Powell pizzeria serves up classic New York-style pies
After Brooklyn Pizza opened on New Year's Day, the New Yorkers started filing in.
One guy was from Brooklyn, another from Staten Island. Long Island was represented, as was Albany.
Owner Anthony La Cerva didn't know there were so many Empire State transplants living in central Ohio.
"There's a lot of pressure on me," he said.
But it seems he has a hot, cheese-dripping commodity - a New York-style pizza, complete with a crispy, foldable crust, 100-percent mozzarella and a house-mixed sauce.
"The only thing that's missing is the water," he said.
La Cerva's goal was to create a true pizzeria, similar to the ones his father owned in the New York metropolitan area.
"When I was a kid, I was stuck at a table folding pizza boxes," he said.
Thin-crust pizzas, cut into triangles no less, appeared to be an anomaly in central Ohio. Rarer still were by-the-slice options.
"Maybe the pizza places (in town) don't think they make enough money on it," he said. "I'm stumped. In New York, they're all over the place."
Brooklyn Pizza, a carryout at 30 Grace Drive, has taken over the former Joshua's Pizza in a strip center just north of the restaurant-laden intersection at Liberty and Olentangy streets. La Cerva said he's somewhat concerned about the lack of foot traffic in his strip center but is confident his product is singular enough to draw people from all over the region.
"I want to be the exclusive," he said. "Everybody's going to have to come over here."
Pies come in 14 and 16 inches, plus a 16-by-16 Sicilian alternative. Toppings include the traditional to more designer choices, such as roasted red peppers, sun-dried tomatoes. A 16-inch pepperoni, for example, is $15.50. A slice of pep is $2.
Other products, such as calzones, strombolis and Italian dinners, will be phased in over time. Delivery is not yet an option.
The place is open for lunch and dinner hours daily. For more information, call 614-436-8900.
In other news from Powell:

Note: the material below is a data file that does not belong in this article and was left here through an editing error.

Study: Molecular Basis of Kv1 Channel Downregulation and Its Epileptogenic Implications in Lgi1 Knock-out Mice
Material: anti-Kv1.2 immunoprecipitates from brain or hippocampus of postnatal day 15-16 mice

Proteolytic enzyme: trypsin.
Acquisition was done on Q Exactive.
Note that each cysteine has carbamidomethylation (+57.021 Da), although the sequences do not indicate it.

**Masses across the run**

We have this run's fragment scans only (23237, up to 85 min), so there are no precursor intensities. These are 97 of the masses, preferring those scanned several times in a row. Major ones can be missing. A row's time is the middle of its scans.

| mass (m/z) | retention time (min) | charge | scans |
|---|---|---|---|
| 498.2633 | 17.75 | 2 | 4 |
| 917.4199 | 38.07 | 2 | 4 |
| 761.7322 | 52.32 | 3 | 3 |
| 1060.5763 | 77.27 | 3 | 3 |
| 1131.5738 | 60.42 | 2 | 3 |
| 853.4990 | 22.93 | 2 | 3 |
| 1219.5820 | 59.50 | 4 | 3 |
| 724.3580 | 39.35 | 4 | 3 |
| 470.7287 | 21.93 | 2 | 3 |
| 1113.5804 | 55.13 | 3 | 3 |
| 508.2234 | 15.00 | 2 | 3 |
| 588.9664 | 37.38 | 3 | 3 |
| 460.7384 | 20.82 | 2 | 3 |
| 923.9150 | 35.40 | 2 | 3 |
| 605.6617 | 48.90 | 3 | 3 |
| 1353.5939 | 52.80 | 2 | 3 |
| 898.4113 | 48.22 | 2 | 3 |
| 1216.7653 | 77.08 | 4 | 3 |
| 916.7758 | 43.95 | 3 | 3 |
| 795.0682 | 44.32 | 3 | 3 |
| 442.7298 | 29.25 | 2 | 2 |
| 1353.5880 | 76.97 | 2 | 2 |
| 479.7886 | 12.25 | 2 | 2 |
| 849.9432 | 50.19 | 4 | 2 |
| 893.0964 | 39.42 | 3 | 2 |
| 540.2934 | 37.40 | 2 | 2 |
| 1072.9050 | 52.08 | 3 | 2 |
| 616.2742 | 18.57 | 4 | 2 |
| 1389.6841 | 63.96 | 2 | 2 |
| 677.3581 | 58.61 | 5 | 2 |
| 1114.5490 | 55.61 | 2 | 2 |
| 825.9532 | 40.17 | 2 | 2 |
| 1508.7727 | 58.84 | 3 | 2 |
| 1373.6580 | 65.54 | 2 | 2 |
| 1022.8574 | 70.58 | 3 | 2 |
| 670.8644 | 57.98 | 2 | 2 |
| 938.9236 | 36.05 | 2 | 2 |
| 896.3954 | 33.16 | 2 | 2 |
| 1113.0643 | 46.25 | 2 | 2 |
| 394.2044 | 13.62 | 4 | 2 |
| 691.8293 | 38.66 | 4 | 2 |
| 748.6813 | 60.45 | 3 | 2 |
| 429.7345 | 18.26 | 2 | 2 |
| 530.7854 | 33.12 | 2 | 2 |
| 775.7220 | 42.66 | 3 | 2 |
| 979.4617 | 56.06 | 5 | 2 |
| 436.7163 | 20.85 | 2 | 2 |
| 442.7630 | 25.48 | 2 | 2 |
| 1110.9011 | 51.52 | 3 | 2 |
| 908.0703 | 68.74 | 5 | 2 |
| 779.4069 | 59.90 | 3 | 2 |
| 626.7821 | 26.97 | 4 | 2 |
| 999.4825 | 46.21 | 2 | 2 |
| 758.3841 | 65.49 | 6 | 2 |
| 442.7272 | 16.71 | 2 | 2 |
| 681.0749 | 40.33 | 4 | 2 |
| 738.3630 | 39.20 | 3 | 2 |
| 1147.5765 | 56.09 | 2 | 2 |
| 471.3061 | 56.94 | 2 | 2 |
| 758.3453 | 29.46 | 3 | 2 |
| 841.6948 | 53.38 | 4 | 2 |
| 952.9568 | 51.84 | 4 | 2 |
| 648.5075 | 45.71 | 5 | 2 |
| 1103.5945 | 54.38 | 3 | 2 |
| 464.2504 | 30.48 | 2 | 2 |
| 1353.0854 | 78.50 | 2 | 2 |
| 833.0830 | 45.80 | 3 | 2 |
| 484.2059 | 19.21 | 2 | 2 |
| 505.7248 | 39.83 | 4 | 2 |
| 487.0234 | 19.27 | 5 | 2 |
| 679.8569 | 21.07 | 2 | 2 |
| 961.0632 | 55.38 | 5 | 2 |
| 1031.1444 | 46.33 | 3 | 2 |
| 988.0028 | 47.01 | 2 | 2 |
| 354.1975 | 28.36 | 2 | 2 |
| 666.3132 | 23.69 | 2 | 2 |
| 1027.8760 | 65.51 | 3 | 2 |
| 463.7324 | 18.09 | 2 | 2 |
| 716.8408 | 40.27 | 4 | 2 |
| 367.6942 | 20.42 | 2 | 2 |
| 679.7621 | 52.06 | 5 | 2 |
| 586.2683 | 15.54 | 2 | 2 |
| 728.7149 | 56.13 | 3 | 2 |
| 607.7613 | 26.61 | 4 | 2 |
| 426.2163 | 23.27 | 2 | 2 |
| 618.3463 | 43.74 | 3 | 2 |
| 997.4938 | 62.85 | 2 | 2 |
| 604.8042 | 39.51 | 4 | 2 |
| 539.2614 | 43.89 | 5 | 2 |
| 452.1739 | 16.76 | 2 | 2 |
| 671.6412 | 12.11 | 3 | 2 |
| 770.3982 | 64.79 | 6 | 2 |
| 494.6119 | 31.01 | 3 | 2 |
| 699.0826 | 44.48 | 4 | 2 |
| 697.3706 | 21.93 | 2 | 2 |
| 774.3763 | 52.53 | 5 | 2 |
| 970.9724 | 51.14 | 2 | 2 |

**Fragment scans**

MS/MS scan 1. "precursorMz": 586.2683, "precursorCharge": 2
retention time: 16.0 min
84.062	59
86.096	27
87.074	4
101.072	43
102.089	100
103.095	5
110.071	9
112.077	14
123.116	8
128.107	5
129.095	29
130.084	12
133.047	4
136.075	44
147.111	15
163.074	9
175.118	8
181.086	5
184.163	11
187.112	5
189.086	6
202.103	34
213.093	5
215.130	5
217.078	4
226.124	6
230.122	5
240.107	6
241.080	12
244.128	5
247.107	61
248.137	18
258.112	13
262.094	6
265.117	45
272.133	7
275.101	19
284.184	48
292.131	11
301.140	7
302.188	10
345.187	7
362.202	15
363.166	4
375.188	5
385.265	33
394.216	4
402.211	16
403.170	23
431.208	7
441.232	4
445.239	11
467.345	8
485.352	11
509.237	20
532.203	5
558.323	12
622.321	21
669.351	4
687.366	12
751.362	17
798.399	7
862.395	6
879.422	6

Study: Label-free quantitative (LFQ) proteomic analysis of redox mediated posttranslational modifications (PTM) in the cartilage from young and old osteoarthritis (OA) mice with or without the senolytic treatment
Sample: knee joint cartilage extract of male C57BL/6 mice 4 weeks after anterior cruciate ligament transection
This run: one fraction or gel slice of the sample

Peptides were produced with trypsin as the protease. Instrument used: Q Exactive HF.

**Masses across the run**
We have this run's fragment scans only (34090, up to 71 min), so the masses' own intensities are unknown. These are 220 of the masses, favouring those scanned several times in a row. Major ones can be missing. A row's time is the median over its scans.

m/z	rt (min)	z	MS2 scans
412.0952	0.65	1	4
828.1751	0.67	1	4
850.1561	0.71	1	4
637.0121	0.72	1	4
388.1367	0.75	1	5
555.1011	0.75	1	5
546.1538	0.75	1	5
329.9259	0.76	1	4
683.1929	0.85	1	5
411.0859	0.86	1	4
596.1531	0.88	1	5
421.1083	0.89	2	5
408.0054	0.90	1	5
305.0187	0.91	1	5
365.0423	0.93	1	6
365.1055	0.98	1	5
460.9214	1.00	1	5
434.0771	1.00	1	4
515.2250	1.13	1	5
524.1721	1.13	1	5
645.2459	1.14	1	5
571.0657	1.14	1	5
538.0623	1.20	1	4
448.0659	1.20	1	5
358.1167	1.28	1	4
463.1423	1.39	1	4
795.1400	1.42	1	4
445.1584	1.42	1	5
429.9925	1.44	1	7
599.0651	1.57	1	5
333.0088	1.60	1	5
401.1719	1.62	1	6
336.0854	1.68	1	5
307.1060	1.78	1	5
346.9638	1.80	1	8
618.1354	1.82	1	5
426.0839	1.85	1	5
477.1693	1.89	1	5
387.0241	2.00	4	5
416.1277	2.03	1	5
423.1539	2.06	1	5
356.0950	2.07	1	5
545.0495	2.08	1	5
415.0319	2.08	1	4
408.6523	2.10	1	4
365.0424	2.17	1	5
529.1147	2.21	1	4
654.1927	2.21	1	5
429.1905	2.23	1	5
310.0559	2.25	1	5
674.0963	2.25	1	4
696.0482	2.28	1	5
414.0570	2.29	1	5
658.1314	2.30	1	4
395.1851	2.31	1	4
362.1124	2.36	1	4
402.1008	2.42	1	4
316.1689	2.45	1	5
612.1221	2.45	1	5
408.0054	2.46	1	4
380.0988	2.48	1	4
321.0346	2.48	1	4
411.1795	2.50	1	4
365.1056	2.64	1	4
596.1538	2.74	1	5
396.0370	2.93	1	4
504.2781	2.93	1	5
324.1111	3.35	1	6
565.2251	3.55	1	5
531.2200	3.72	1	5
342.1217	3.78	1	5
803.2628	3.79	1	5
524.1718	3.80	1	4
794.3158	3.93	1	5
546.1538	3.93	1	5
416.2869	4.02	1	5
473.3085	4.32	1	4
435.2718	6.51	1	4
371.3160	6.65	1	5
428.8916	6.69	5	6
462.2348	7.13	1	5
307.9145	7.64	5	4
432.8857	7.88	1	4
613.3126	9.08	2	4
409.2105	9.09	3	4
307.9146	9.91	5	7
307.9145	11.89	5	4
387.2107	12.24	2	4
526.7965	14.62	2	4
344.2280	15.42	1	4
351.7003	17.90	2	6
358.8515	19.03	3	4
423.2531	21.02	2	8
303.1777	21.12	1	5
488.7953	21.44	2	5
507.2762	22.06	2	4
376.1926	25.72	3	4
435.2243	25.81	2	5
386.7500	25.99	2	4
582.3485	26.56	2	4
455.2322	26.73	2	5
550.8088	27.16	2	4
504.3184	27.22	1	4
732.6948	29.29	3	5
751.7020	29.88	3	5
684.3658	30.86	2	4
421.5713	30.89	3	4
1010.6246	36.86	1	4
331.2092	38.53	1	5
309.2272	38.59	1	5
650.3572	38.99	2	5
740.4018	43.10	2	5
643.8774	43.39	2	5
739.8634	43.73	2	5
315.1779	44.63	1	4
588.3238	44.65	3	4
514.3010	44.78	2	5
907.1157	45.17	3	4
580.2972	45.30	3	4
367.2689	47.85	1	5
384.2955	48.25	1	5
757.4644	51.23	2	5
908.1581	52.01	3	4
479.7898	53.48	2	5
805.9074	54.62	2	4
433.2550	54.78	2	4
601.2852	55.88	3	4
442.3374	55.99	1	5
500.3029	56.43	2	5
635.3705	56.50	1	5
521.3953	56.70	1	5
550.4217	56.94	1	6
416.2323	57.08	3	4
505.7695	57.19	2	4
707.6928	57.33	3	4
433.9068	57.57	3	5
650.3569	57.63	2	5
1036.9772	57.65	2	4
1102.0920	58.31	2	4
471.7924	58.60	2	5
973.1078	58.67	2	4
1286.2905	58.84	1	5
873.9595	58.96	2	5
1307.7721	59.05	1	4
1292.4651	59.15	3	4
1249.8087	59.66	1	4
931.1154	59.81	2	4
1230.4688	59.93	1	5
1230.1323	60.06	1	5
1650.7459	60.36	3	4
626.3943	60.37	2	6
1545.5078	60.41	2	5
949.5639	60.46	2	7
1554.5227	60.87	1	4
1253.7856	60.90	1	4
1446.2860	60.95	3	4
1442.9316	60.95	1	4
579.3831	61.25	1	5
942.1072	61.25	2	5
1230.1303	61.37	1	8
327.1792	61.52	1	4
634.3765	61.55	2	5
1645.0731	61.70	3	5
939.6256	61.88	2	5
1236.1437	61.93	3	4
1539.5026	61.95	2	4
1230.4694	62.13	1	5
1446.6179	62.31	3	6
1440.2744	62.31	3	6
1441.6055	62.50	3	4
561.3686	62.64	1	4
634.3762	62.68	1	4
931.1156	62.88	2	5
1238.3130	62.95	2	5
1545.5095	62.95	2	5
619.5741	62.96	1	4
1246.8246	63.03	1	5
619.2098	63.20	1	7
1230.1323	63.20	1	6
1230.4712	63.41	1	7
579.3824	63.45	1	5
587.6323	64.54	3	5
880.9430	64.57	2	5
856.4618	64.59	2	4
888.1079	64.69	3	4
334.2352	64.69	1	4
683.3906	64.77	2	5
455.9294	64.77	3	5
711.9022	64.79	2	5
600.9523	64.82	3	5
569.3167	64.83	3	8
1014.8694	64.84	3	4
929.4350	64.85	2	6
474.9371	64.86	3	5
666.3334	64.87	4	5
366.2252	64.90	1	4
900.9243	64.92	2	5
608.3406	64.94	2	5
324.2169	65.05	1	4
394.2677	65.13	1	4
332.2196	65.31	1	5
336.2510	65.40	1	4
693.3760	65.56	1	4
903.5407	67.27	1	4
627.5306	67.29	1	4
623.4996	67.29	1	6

Count Jodi Starling as a proud purveyor of goetta.
Known as Cincinnati caviar, the German sausage fortified with steel-cut oats is being served at Starling's new breakfast-and-lunch spot, Jodi's Home Cooking, which recently took over the 29-seat Grace Diner space at 240 N. Liberty St.
She admits that most customers haven't even heard of it.
"But once they taste it, they love it," said Starling, who ran the Sunbury Grill for three years.
It has myriad uses for example, complementing omelets or is enjoyable as a side, she said. Starling's customers can get a GLT a goetta, lettuce and tomato sandwich.
She also has a parade of homemade dishes, including buttermilk biscuits and gravy, soups, chili, pancakes and such. Her potatoes are fresh-cut and her burgers are hand-patted.
Prices range from $3 for a la carte items to $7.99 for meals.
"I love to cook. I like to cook anything," she said. "I'm not much of a baker. I love to cook comfort food that fills people up."
Jodi's Home Cooking is open for breakfast and lunch Tuesday through Sunday, closed Monday. For more information, call 614-785-0474.
Blue Agave, a new restaurant from the founders of El Vaquero, has opened in the Polaris area.
The Mexican restaurant has taken over the former Barnum & Tibbetts site, 496 Polaris Parkway.
The menu is essentially the same as the other El Vaqueros but there are a few additions, general manager Eduardo Pedroza said. One is the tableside preparation of guacamole, using fresh ingredients, he said. An order for $5.99 serves more than two people. Other variations include more seafood dishes, vegetarian options and the choice of spinach and wheat tortillas.
The restaurant is open for lunch and dinner daily. For more information, call 614-891-6011.